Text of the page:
Although the SPP continues its steady upward progress, putting on a further .78p to stand at 151.64p, unfortunately trading values on the other side of the English Channel have eased with the latest German producer price back by six euro cents to €1.77, but this is worth 159p dead weight in our money which is still 7.36p higher than our SPP is at present.
Weekly contribution prices have in the main remained at similar levels, with most between 143p and 150p but still not fully reflecting spot prices which have in the main been in or around 150p/kg.
The main problem seems to centre around slack demand at the retail end of the sector rather than too many pigs with the larger abattoirs saying if they had better demand they could easily have slaughtered more pigs. Lamb and beef farmers also seem to be suffering from the same reduction in consumption levels of most red meats.
The AHDB and the industry as a whole need to re-promote pig meat to try and stimulate better demand as we cannot rely on the ASF pig shortage in China and the Far East to come to our rescue, especially as reports have been received that the missing ASF pigs can to some extent be replaced by chickens at relatively short notice.
As a result of slightly slower demand for UK pig meat, especially in the RSPCA Assured sector, pig space remains tight on breeding and rearing units at a time when more numbers are also coming forward.
Cull sow values have also unfortunately taken a significant downward step with export quotes generally 5p down on the week before with the result that despite an improvement in the value of the euro which traded today worth 89.87 compared with 89.76p a week ago, most export prices for cull sows have been in and around 100p, which is still however much higher than they were three months ago.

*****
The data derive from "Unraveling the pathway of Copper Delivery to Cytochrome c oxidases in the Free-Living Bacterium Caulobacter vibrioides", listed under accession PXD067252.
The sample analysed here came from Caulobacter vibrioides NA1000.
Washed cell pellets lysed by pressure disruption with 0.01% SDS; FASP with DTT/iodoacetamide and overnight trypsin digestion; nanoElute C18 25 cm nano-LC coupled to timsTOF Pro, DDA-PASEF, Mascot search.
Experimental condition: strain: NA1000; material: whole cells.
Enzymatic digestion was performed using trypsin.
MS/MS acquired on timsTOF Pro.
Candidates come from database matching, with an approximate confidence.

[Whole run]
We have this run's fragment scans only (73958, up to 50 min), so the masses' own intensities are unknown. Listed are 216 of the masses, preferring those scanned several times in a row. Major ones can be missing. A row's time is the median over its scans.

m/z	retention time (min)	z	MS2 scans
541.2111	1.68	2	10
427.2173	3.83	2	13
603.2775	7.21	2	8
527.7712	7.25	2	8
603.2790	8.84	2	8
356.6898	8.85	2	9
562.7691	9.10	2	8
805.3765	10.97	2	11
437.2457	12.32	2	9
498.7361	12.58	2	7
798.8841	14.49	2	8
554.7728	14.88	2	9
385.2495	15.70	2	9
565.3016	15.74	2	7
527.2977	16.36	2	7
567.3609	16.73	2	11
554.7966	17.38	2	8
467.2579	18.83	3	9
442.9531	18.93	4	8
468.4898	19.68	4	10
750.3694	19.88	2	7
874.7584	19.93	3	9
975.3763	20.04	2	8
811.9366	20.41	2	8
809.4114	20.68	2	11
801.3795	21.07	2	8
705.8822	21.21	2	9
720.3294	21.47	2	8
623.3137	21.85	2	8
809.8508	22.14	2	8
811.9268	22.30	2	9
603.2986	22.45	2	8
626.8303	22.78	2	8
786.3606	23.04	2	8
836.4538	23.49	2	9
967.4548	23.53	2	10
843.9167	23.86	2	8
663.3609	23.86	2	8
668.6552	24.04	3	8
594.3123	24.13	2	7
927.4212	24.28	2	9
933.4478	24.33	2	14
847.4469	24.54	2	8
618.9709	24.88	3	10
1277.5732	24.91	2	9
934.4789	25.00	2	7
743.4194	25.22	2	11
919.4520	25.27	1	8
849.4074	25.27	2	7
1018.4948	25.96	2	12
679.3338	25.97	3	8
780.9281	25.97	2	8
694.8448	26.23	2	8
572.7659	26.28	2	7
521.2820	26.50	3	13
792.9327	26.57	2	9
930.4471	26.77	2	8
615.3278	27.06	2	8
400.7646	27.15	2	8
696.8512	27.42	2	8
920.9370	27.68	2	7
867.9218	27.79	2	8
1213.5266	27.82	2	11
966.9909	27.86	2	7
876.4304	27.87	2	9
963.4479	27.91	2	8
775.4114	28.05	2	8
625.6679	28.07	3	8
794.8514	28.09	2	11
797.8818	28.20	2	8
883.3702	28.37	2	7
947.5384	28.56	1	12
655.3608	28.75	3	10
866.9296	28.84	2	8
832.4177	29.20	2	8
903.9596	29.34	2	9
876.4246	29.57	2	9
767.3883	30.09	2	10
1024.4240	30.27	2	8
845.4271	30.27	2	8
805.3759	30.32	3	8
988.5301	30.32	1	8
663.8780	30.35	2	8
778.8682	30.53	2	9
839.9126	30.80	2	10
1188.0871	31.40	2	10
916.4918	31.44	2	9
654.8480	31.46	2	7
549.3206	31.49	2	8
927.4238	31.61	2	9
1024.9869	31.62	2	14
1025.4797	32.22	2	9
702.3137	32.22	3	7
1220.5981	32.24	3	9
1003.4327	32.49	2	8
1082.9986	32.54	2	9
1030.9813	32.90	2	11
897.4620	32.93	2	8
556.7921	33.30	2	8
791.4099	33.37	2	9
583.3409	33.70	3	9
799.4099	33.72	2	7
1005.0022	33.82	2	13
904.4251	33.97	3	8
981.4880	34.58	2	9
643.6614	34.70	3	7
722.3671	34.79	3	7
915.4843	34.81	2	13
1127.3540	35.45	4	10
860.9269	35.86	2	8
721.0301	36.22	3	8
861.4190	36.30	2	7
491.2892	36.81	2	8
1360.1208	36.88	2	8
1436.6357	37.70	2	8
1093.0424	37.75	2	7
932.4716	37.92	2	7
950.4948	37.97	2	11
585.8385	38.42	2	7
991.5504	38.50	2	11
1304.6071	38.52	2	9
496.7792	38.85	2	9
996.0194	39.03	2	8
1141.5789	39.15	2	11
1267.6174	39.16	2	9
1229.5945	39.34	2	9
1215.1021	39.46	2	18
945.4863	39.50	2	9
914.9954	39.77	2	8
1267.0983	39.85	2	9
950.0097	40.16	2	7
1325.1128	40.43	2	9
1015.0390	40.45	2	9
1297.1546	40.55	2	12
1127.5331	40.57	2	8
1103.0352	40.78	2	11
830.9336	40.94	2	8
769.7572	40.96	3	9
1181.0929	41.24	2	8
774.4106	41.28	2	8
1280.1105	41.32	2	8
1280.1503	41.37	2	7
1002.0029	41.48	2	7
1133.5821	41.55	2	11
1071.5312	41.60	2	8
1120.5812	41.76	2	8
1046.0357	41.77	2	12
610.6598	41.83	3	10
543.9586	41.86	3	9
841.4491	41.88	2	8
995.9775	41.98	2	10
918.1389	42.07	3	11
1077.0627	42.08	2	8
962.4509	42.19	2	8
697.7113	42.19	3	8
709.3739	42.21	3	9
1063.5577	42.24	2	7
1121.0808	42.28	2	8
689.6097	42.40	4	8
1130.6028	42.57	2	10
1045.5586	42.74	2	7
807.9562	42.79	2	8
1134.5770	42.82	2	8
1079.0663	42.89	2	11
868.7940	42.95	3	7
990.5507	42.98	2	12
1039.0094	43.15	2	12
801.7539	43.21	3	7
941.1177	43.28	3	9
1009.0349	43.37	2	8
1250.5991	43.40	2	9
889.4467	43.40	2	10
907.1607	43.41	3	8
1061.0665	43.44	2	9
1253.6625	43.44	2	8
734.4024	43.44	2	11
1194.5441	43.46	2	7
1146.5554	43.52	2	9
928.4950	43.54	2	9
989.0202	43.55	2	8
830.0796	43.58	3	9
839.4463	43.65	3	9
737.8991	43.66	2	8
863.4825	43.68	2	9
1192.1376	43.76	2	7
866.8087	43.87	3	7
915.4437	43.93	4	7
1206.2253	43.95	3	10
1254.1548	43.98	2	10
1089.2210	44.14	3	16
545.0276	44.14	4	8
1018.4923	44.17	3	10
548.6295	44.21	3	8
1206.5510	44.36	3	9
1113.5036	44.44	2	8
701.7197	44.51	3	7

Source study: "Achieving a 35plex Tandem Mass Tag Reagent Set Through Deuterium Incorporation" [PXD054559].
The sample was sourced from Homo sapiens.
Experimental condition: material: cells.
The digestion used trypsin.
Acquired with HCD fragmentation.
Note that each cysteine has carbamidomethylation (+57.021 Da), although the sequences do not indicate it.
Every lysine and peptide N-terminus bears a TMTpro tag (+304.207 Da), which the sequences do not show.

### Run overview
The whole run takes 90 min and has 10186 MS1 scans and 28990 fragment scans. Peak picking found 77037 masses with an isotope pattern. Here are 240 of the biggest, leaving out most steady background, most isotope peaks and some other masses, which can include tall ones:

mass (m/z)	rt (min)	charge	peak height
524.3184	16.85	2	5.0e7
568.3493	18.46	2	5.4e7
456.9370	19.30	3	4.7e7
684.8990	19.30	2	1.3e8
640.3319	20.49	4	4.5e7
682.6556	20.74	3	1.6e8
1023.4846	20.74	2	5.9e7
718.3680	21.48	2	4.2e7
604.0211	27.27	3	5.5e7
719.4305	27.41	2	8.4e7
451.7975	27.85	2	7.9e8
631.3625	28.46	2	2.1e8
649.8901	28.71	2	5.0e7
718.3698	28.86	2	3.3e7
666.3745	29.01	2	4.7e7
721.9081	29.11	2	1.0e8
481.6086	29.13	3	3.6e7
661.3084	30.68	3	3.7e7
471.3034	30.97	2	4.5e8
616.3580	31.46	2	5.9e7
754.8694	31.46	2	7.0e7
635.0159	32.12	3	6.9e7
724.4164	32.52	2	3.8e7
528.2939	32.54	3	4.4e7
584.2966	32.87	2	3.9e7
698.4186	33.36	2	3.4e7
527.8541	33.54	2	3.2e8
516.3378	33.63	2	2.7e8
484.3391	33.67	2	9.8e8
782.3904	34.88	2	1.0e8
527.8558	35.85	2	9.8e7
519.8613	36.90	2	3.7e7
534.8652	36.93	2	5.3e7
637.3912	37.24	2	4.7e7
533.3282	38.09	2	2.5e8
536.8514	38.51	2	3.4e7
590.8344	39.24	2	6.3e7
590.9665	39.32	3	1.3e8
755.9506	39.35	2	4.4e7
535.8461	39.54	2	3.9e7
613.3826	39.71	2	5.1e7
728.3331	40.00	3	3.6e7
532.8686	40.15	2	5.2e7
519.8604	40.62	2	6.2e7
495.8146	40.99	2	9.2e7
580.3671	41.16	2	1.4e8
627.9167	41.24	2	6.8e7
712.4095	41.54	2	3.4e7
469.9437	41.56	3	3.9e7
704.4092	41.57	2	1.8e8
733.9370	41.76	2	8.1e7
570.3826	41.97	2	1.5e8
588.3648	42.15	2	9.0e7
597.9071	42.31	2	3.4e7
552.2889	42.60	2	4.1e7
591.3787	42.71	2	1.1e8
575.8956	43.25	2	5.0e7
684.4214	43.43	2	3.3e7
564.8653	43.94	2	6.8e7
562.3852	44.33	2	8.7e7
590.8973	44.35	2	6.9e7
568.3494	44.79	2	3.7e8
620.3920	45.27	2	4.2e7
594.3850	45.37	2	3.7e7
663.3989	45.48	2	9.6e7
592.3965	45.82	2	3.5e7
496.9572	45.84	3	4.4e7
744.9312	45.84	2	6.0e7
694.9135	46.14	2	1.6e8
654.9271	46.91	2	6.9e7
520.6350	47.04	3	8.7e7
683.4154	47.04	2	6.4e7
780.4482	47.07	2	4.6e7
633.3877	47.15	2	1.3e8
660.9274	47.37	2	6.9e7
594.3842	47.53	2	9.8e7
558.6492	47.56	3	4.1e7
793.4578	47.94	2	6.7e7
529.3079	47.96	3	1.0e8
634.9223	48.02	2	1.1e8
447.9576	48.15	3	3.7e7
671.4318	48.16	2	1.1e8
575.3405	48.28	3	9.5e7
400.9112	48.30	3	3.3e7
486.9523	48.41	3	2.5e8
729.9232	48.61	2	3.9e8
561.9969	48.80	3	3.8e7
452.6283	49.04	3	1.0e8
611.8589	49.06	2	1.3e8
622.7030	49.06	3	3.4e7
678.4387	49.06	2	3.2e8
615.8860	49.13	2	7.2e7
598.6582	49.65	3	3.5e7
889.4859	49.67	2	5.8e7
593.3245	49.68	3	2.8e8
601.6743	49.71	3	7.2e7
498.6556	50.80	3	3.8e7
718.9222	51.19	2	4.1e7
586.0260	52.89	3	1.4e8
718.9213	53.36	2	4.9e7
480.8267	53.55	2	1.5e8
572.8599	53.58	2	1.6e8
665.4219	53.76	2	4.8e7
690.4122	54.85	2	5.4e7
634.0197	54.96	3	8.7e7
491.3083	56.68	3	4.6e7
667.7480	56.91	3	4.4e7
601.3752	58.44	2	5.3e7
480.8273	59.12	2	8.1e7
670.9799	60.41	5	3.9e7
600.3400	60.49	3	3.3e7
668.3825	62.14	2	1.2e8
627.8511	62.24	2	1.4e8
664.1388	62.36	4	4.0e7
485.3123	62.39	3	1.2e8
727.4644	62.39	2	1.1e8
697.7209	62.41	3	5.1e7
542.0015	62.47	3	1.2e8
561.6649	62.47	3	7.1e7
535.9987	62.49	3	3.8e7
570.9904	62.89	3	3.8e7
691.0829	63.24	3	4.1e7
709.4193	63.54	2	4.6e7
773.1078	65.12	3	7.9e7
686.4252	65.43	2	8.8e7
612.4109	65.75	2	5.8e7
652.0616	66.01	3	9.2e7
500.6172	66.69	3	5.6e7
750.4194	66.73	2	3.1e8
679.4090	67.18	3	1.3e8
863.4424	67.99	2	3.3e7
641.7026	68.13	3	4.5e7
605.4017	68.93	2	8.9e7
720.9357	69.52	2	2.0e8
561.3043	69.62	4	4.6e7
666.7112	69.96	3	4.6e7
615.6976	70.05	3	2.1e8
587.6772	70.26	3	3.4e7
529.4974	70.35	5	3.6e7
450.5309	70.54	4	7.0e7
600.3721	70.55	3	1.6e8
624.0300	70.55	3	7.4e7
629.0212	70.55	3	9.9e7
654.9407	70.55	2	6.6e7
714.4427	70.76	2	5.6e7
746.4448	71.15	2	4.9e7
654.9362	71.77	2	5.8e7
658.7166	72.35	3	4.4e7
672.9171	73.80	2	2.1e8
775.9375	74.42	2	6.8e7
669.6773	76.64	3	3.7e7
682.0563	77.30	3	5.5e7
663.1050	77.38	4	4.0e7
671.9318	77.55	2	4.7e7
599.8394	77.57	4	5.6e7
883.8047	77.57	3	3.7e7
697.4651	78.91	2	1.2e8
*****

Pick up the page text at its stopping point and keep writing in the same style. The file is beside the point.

As mentioned above, it has been difficult to find space for non-contract weaners but the latest AHDB 7kg average has moved up by 17p to £37.83 but there were insufficient numbers for a 30kg average to be announced. However, most are trading around £15 above the value of their 7kg counterparts.
Feed prices are however painting a slightly better picture with ex farm UK feed wheat averaging £140.70/t, down by £5 on the previous week and feed wheat futures for September are quoted at £145/t with barley at £131/t.
Protein values are holding at generally similar levels with Hipro soya traded at £305/t for August-October and £314/t for November-April ‘20.
And finally, more concerns on the disease front with recent reports that meat products imported from Asia to Northern Ireland have traces of African Swine Fever, which is wreaking havoc throughout much of the Far East and although veterinary sources are saying that this discovery does not pose a significant threat to our animal health status, it does underline the need for personal imports of meat as well as commercial shipments to be subject to rigorous testing because if ASF or any other notifiable diseases hit these shores it would be a case of the last one leaving turning out the lights!